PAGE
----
ResearchBlogging.orgMilkie, M., Nomaguchi, K., & Denny, K. (2015). Does the Amount of Time Mothers Spend With Children or Adolescents Matter? Journal of Marriage and Family, 77 (2), 355-372 DOI: 10.1111/jomf.12170

Tuesday, April 21, 2015

Affluence as a Risk Factor

Although poverty is a well-documented risk factor for children at a variety of level, affluence (and the parenting approaches sometimes linked to it) is becoming a challenge all it's own for American children. After Americans have spent decades improving their standard of living, the risk for some children now is having too much, rather than not enough. As you can see from the graphic below, affluence brings it's own set of issues for families. Although not all affluent families exhibit this over-protecting parenting style, you can see that it's common enough to produce challenges for many children.

  The Challenge of Prosperity
Brought to you by Counseling@Northwestern’s Online Masters in Counseling

Monday, January 5, 2015

Want to Try Out a New Parenting App?



I hope some of you are still out there reading this blog. It's a constant work in progress so thank you for sticking with me. 

If you are like me, you spend a lot of time on your smart phone. If it's not apps, I'm using it to look up activities for my boys or play music. More and more companies are realizing how useful smart phones are for parents and are making some very innovative apps for us. I have recently been doing some part-time work for just such a company. They are building an innovative new app for parents that will be released soon. Right now they are in the testing phase and are looking for some parents to test this new app. Here is what they are looking for:

-- Parents with children between the ages of 7-14 months.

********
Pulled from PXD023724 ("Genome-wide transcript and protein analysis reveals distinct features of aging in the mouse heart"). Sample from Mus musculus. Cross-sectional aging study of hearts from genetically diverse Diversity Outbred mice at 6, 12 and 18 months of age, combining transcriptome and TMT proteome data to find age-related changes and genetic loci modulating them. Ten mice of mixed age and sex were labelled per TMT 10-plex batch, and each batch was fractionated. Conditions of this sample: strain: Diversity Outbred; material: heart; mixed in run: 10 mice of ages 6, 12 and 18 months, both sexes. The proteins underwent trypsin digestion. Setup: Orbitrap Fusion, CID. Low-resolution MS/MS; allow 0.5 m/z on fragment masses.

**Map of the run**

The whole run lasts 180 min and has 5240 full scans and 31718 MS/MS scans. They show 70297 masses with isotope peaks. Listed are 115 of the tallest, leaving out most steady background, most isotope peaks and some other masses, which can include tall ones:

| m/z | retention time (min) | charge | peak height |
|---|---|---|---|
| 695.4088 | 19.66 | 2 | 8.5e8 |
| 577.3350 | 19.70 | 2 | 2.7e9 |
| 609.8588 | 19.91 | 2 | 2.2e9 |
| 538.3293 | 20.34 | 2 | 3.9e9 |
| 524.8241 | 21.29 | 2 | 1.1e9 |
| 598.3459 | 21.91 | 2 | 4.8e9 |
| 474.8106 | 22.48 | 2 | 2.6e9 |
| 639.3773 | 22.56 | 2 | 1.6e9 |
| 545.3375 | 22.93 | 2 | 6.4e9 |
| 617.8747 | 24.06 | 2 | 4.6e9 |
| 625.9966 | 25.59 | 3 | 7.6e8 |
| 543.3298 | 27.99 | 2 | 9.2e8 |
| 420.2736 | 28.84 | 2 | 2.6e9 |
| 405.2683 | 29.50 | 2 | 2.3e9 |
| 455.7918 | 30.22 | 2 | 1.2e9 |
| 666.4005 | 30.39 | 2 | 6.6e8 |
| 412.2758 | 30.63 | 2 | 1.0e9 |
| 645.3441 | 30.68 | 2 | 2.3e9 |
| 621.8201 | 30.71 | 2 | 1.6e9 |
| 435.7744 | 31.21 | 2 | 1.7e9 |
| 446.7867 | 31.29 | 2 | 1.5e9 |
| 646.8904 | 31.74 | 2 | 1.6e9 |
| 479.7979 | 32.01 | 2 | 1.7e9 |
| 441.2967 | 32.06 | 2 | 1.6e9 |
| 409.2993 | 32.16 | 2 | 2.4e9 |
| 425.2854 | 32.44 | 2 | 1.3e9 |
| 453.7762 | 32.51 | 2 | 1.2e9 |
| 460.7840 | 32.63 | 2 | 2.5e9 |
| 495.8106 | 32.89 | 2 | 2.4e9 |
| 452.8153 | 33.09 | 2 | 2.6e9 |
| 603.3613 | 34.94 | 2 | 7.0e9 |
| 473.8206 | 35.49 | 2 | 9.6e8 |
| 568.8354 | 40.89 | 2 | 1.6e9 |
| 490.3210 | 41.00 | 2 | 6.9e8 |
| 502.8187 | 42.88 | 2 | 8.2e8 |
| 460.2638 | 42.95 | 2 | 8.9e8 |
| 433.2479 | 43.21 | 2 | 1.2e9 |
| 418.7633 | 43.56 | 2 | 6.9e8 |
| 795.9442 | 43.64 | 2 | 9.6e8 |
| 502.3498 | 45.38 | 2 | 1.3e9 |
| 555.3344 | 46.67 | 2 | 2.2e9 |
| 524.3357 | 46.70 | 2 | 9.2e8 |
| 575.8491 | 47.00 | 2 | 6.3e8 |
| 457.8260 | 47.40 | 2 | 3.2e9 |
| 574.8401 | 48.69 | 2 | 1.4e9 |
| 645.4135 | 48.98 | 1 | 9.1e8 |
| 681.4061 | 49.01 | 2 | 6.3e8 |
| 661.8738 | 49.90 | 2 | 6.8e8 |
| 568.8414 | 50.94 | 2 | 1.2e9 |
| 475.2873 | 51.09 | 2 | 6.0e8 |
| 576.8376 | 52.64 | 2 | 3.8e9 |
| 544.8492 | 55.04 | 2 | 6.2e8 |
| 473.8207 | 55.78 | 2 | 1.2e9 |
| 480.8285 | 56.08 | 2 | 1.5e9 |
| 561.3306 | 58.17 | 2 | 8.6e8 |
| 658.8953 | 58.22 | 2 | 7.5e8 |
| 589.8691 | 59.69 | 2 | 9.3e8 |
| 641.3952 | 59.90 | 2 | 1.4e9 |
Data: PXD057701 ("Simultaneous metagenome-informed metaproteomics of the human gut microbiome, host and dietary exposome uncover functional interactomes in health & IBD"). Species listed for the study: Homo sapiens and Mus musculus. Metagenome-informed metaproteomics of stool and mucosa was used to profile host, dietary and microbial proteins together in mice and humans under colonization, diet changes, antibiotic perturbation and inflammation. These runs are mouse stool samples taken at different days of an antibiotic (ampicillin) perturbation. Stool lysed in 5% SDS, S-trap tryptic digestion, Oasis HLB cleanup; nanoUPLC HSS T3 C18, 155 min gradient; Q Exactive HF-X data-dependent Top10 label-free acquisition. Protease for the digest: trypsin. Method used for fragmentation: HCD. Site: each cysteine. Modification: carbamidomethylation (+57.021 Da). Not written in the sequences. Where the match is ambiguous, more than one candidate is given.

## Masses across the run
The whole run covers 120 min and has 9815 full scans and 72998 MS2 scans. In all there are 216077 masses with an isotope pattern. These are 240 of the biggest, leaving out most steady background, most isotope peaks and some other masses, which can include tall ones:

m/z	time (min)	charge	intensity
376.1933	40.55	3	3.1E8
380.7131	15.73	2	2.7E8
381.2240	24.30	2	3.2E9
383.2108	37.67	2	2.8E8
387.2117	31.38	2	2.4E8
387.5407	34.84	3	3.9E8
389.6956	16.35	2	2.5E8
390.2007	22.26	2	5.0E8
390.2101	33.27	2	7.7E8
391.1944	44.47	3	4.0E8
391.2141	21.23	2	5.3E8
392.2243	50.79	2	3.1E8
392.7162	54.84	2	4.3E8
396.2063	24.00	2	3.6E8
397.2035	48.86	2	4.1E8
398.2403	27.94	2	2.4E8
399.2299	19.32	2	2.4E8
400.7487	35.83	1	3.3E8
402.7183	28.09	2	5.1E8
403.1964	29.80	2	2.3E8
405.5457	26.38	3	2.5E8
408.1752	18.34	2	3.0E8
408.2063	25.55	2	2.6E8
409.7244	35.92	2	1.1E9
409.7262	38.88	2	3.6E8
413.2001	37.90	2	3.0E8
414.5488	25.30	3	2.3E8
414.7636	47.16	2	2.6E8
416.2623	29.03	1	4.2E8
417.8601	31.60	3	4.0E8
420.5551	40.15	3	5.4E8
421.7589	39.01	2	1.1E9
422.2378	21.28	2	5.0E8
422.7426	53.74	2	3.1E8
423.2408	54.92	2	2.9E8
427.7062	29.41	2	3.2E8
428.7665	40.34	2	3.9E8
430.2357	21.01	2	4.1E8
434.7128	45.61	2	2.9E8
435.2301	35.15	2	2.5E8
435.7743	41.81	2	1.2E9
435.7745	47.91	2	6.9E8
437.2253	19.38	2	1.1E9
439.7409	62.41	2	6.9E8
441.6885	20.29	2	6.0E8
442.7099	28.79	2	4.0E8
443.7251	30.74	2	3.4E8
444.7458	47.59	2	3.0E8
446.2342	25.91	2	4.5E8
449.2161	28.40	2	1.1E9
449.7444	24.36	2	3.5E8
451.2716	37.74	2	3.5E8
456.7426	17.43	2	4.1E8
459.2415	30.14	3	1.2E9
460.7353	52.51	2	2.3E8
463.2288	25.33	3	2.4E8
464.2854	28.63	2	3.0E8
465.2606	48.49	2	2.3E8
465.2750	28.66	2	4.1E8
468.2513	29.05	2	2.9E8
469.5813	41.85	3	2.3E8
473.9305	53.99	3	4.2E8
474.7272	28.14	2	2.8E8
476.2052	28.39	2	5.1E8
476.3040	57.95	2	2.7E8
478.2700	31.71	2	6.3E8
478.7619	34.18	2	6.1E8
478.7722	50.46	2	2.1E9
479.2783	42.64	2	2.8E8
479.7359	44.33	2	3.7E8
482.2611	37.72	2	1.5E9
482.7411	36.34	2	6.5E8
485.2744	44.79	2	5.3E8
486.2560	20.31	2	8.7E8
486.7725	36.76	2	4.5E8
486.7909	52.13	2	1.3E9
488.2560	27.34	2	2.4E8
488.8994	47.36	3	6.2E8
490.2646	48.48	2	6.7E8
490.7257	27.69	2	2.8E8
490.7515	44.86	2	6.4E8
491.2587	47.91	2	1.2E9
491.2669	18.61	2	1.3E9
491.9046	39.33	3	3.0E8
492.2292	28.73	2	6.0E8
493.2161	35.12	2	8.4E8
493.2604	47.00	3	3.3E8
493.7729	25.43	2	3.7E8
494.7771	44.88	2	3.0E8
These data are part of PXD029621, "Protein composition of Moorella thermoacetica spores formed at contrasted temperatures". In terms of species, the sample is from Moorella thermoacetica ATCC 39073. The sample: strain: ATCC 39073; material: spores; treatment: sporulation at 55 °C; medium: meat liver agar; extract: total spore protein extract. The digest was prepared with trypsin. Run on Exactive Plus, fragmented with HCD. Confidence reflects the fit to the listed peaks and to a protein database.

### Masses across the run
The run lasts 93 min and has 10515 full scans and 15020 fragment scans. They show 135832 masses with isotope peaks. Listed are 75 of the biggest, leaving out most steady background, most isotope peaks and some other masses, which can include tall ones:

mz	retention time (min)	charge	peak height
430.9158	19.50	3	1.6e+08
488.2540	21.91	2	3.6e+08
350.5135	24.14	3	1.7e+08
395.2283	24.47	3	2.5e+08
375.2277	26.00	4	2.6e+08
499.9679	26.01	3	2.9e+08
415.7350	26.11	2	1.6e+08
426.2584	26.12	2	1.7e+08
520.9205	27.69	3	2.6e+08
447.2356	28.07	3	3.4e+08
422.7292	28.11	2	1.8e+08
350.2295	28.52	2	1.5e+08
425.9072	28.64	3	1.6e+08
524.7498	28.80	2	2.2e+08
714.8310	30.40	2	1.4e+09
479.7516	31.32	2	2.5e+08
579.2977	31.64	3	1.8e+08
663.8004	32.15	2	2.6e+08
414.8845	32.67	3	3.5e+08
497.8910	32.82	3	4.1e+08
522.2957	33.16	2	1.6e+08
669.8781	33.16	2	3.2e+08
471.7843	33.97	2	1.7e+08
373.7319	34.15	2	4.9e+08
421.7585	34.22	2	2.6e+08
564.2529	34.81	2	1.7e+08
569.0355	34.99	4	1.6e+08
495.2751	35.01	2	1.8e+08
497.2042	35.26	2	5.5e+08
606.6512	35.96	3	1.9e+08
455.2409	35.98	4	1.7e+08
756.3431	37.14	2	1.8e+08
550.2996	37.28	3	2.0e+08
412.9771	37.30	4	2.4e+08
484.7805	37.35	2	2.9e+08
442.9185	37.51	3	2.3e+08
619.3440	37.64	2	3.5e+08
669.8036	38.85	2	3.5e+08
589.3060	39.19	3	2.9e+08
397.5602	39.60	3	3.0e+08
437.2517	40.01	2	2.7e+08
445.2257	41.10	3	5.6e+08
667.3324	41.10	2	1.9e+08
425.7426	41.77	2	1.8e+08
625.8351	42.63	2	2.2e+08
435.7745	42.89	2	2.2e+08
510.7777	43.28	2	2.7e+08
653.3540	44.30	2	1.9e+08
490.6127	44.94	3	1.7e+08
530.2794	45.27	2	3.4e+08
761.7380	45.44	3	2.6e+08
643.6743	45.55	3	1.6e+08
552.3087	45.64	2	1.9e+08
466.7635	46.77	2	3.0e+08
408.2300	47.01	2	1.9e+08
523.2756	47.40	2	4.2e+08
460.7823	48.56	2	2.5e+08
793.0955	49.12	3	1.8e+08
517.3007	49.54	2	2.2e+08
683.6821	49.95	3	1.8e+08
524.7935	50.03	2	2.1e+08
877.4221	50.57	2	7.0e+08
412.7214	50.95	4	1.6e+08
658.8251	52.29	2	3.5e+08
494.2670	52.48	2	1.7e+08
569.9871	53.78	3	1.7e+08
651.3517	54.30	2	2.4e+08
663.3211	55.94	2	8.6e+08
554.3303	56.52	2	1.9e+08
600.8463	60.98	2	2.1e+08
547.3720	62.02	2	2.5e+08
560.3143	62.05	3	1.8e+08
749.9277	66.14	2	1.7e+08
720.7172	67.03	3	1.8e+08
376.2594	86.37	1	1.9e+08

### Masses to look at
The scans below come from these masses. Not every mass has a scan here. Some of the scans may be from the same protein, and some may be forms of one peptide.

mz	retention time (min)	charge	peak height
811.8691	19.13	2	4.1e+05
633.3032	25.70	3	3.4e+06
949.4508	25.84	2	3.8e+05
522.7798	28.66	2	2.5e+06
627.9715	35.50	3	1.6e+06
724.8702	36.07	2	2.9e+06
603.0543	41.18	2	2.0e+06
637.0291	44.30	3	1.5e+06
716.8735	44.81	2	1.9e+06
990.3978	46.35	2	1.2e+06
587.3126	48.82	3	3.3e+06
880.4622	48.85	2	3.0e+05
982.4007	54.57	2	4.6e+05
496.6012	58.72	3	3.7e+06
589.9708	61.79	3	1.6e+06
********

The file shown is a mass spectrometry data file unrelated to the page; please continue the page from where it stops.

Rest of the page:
-- *MUST* use an iPhone and be able to use apps
-- Willing to provide weekly feedback (either via email and one "focus" group type meeting          via Skype phone or video)

Approximately 25 qualified parents will be selected to participate.The testing will begin around January 12th and continue till the end of January. 

Parents who complete the email and focus group feedback will receive a $25 gift card as compensation.

**If you think you might be interested in participating please contact: jessica(dot)eckford(at)lyfeline.co

This is a great chance to really help inform the development of this new app. The company really wants some honest feedback from real parents.
Feel free to share this opportunity with parents you know!




Tuesday, November 4, 2014

Little Boys Need Help with Big Emotions


If you are a parent of a young boy you know that, despite the cultural stereotypes, boys feel strong emotions just as much as girls. Unfortunately, in our society we often (perhaps unwittingly) encourage boys to hide their emotions or “be a man.” I think more awareness to this issue has emerged in recent years, but it is still an important topic to consider.

New research is shedding light on the importance of helping young children, especially boys, learn how to cope with their powerful emotions. Researchers at the University of Illinois investigated how parents reacted to their toddlers’ negative emotions (e.g., anger and social fearfulness). Two possible parental reactions that were examined included:

-         minimizing the child’s emotions (e.g., saying, “stop acting like a baby”)
-         punishing the child for their emotional outburst (e.g., sent to room or having a toy taken away)

The results indicated a clear association between parents punishing their child for their emotions and a greater chance of the child being withdrawn or anxious at a later time point. Perhaps most importantly, this finding was stronger for little boys, especially those who experience more frequent negative emotions. Researchers point out that when parents punish children for negative feelings, they soon learn to hide their emotions and can become withdrawn or anxious.

As parents of young children, we deal with the negative emotions of our children every day. As an adult, this is mentally and emotional taxing. Sometimes it may seem easier to punish or scold your child for his or her outburst rather than helping them cope with the emotions. This research clearly shows, however, than remaining calm and talking with your child to help them understand their strong emotions will aid them more in the long term. Toddlers are sometimes overwhelmed by the strength of their emotions and they need our help. We have the opportunity (as challenges as it is) to model for them how to cope with difficult emotions.




ResearchBlogging.orgEngle, J., & McElwain, N. (2011). Parental Reactions to Toddlers' Negative Emotions and Child Negative Emotionality as Correlates of Problem Behavior at the Age of Three Social Development, 20 (2), 251-271 DOI: 10.1111/j.1467-9507.2010.00583.x